Traveling with Purpose: Reflections at St Brigid’s Well
One of the best sacred sites travel adventures I have ever experienced, was the one I took in September 2011 with my lovely niece, Dr. Kerry Bowman (nee Roarke). Kerry’s father is about as Irish as they come, and Ireland was always the one place that Kerry wanted to see. My niece is near and dear to my heart, and so I was delighted to be able to experience Ireland with her. One of the reasons we decided to travel when we did, was that my niece was newly married and she wanted to prepare herself for the future possibility of motherhood. She also wanted to connect with some of her ancestry. And who better to travel with than her favorite, smart and often comical Auntie?!
Something to notice about Ireland? Pictures really do not do this country justice! There is no way to capture all of its beauty and color; it must be seen to be truly appreciated. Imagine a world where the only color in the crayon box is green—every imaginable shade, tone and hue all playing nicely together. That is what Ireland looks like—every shade of lush green you can think of. And the energy! Several times throughout our trip, Kerry and I simply threw off sock and boots and ran around barefoot; both of us wanting to touch as much of the soil and ground as possible. The energy there is ever-flowing and omnipresent, and you can feel it coursing right through your feet up into your body! It’s like being held in an endless hug of delicous warmth and love. And of course, we also delighted in the wonderful, friendly people and exceptional music we encountered all along the way.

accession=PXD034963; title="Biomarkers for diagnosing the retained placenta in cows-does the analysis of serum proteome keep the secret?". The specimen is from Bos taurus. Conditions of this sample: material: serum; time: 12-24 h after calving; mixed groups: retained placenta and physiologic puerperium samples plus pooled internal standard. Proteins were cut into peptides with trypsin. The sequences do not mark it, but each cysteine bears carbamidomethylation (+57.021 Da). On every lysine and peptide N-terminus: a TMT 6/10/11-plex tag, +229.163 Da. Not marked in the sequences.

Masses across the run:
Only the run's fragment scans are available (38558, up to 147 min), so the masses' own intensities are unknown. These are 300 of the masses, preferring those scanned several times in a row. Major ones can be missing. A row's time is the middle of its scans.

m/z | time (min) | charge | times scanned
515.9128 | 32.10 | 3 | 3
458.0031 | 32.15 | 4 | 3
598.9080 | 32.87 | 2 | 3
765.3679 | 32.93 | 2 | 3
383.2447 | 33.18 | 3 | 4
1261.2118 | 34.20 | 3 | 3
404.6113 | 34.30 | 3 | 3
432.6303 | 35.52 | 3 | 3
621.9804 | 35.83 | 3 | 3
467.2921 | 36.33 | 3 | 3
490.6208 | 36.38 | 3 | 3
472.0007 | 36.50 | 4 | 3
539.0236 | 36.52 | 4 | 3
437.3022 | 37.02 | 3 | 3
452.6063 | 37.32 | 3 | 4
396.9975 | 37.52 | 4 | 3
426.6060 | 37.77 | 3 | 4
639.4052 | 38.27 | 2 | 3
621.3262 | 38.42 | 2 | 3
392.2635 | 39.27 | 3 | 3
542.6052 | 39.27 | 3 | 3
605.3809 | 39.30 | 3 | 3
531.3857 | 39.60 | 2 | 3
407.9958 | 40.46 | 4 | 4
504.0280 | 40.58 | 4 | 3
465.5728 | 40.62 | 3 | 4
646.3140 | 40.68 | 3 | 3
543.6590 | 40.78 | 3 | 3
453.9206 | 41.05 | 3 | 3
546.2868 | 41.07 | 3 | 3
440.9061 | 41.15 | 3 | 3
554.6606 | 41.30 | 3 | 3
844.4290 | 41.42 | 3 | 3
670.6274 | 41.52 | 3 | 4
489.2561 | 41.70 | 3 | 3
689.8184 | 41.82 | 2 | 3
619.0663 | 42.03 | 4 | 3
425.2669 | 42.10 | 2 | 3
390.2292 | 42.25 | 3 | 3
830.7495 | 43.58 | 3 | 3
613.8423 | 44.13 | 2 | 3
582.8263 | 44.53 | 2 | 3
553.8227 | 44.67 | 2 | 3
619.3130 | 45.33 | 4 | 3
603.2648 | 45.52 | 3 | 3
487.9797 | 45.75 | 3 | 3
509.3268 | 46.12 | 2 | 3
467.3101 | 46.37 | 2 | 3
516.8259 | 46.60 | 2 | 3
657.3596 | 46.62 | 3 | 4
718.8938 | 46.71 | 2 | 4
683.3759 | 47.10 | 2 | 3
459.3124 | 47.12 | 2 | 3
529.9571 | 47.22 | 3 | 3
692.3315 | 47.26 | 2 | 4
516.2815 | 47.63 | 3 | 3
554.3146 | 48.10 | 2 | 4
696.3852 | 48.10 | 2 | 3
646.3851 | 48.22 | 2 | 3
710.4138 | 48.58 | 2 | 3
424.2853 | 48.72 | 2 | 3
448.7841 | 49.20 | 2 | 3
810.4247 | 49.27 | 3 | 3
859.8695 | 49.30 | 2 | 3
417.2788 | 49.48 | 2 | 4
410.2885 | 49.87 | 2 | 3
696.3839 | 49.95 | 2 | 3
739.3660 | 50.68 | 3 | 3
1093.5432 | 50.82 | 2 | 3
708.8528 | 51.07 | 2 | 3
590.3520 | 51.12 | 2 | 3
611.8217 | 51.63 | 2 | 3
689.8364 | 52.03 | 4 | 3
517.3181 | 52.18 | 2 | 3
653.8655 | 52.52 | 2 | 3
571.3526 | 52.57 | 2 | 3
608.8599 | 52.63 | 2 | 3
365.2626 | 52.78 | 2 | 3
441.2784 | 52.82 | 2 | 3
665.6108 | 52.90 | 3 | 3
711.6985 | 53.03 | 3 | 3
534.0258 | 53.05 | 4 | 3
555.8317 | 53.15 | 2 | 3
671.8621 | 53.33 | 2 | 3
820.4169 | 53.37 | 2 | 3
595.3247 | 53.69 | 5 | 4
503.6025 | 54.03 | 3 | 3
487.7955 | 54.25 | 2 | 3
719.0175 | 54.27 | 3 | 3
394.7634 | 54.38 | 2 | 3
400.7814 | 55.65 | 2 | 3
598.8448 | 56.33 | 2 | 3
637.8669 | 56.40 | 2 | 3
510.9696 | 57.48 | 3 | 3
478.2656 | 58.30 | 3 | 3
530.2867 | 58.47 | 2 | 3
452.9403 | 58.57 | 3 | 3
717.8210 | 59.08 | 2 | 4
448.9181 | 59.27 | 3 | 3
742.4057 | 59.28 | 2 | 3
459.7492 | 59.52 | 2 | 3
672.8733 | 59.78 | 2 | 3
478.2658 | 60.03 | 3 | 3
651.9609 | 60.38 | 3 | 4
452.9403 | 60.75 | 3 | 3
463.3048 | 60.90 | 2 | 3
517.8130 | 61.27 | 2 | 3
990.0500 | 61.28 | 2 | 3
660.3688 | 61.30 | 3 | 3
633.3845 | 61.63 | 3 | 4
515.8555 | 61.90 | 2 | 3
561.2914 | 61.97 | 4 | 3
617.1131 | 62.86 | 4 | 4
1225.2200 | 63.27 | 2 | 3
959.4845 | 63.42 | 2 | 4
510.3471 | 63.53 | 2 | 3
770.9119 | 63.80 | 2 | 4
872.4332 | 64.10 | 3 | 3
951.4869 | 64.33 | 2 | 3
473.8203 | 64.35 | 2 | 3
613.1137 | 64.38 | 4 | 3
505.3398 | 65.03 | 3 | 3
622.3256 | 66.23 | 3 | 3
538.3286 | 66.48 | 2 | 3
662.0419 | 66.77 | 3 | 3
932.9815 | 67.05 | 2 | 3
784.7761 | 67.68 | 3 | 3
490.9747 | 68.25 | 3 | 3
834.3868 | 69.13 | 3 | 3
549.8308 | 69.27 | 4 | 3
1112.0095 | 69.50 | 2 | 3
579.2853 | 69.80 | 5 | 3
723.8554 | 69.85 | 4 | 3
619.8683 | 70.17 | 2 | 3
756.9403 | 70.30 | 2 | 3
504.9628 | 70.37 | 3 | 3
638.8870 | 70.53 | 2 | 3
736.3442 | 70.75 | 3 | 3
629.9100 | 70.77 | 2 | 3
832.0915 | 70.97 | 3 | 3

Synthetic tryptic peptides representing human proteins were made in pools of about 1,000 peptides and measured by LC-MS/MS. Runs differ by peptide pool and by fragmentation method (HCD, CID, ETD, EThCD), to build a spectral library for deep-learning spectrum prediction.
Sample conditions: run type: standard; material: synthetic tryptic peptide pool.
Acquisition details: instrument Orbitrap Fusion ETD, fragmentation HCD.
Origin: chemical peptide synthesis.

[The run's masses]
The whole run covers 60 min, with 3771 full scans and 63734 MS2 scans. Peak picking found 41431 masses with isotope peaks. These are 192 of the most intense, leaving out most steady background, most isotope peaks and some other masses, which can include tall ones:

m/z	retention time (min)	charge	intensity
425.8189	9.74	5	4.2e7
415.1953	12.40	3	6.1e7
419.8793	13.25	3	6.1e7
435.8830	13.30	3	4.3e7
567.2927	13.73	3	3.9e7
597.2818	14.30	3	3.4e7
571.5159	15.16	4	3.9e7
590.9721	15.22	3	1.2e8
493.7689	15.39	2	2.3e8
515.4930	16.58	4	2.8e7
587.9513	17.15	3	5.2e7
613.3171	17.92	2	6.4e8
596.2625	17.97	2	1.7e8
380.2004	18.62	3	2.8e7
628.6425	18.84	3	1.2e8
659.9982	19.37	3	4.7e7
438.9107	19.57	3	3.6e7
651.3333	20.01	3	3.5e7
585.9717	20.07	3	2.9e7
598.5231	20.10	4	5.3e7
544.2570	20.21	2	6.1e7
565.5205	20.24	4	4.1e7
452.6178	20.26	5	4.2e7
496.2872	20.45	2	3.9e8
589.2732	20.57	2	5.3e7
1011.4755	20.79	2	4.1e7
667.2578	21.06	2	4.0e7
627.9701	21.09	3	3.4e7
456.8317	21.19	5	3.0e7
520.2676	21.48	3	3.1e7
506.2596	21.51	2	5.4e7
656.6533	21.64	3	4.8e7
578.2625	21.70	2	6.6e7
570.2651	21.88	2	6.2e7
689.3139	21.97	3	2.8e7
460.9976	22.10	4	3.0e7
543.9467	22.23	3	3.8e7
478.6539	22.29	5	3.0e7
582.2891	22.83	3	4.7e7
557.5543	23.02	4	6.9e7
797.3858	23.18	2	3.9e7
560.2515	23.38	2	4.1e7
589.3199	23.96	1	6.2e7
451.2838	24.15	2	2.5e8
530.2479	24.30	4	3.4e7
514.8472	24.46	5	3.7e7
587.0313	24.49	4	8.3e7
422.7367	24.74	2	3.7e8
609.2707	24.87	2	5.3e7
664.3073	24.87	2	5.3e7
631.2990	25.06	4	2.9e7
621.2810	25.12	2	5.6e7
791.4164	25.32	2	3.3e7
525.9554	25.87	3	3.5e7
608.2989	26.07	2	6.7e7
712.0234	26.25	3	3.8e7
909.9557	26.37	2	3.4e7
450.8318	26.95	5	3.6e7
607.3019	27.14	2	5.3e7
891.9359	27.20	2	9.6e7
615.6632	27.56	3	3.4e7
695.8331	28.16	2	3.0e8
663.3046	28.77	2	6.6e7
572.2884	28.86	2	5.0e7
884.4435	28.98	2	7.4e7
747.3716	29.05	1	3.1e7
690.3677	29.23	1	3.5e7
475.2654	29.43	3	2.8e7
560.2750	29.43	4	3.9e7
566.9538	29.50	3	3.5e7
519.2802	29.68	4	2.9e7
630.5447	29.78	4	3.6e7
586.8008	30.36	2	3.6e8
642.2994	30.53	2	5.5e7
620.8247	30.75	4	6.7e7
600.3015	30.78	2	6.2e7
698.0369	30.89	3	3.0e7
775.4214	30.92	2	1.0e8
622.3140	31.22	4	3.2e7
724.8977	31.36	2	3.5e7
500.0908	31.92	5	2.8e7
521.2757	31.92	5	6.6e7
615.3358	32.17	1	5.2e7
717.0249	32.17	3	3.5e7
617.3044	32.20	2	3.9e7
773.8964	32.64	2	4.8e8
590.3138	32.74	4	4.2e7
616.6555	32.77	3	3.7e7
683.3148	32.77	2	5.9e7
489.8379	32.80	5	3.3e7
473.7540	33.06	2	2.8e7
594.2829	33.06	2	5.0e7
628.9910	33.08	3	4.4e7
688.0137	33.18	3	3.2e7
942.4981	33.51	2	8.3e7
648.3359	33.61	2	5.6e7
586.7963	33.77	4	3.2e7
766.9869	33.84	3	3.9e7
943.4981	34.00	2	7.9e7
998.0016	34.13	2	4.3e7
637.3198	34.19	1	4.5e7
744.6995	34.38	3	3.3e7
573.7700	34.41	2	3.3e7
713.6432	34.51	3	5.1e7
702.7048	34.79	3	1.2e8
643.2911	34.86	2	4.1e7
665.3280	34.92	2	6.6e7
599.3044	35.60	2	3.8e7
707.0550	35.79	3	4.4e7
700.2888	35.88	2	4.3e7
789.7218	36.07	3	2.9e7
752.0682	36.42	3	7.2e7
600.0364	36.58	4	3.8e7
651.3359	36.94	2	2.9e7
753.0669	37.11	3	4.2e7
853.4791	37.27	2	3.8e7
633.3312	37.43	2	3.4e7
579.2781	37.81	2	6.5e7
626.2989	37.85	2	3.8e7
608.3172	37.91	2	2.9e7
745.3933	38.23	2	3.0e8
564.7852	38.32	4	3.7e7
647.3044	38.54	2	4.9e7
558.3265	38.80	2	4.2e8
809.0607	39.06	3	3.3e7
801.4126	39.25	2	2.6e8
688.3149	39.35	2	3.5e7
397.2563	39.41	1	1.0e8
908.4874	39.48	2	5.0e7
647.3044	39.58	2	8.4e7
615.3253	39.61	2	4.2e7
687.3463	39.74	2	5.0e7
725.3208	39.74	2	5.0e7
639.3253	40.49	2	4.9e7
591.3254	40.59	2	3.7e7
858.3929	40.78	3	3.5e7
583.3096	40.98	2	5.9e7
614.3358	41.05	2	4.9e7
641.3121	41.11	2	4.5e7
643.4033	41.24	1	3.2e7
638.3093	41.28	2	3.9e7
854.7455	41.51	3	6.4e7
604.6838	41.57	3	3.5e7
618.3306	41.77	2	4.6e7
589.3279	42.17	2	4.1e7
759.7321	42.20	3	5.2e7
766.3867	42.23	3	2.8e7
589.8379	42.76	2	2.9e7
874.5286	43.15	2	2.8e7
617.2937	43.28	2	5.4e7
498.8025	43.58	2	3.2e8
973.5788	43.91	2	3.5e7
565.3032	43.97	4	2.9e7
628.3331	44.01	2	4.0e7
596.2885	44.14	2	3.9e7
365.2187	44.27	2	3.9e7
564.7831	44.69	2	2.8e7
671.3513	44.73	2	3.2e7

This trip to Ireland was, for me, a coming to terms with my own recently discovered issues of infertility. While, at the same time, my niece was processing impending motherhood. Two very different journeys, and yet having a connecting theme. Kerry’s original plan was for her and her husband to begin trying to start their family right after our trip; however, as “the luck of the Irish” would have it, serendipity intervened. We found out that she was pregnant at the start of the trip!
As we hiked through the hills of Tara, New Grange, several stone circles and several scared wells, we came upon Saint Brigid’s well in Liscannor, County Clare. Considered a holy well, many people visited this well (and others throughout Ireland) to walk around it, saying a prayer on their rosary beads. At most sacred places, it is a common practice for people to leave small tokens of thanks, rememberance, and offerings. Although now a small, well-maintained park, the site is a sacred and honored place and has a palpable aura of ancient wisdom. The well is fed by a spring that then flows underground before appearing again under a stone archway. The stones below the archway are known as St Brigid's Slippers. The stream then flows passed a modern bronze statue of Saint Brigid.
In Irish mythology, Brigid was the Celtic goddess of fire, poetry, unity, childbirth and healing. She was the daughter of Dagda, a High King of the Tua Dé Danann. Sacred wells were always places of pilgrimage to the Celts. They would dip a clootie (piece of rag) in the well, wash their wound and then tie the clootie to a tree (usually a Whitethorn or Ash tree), as an offering to the spirit of the well for aid in healing their wounds.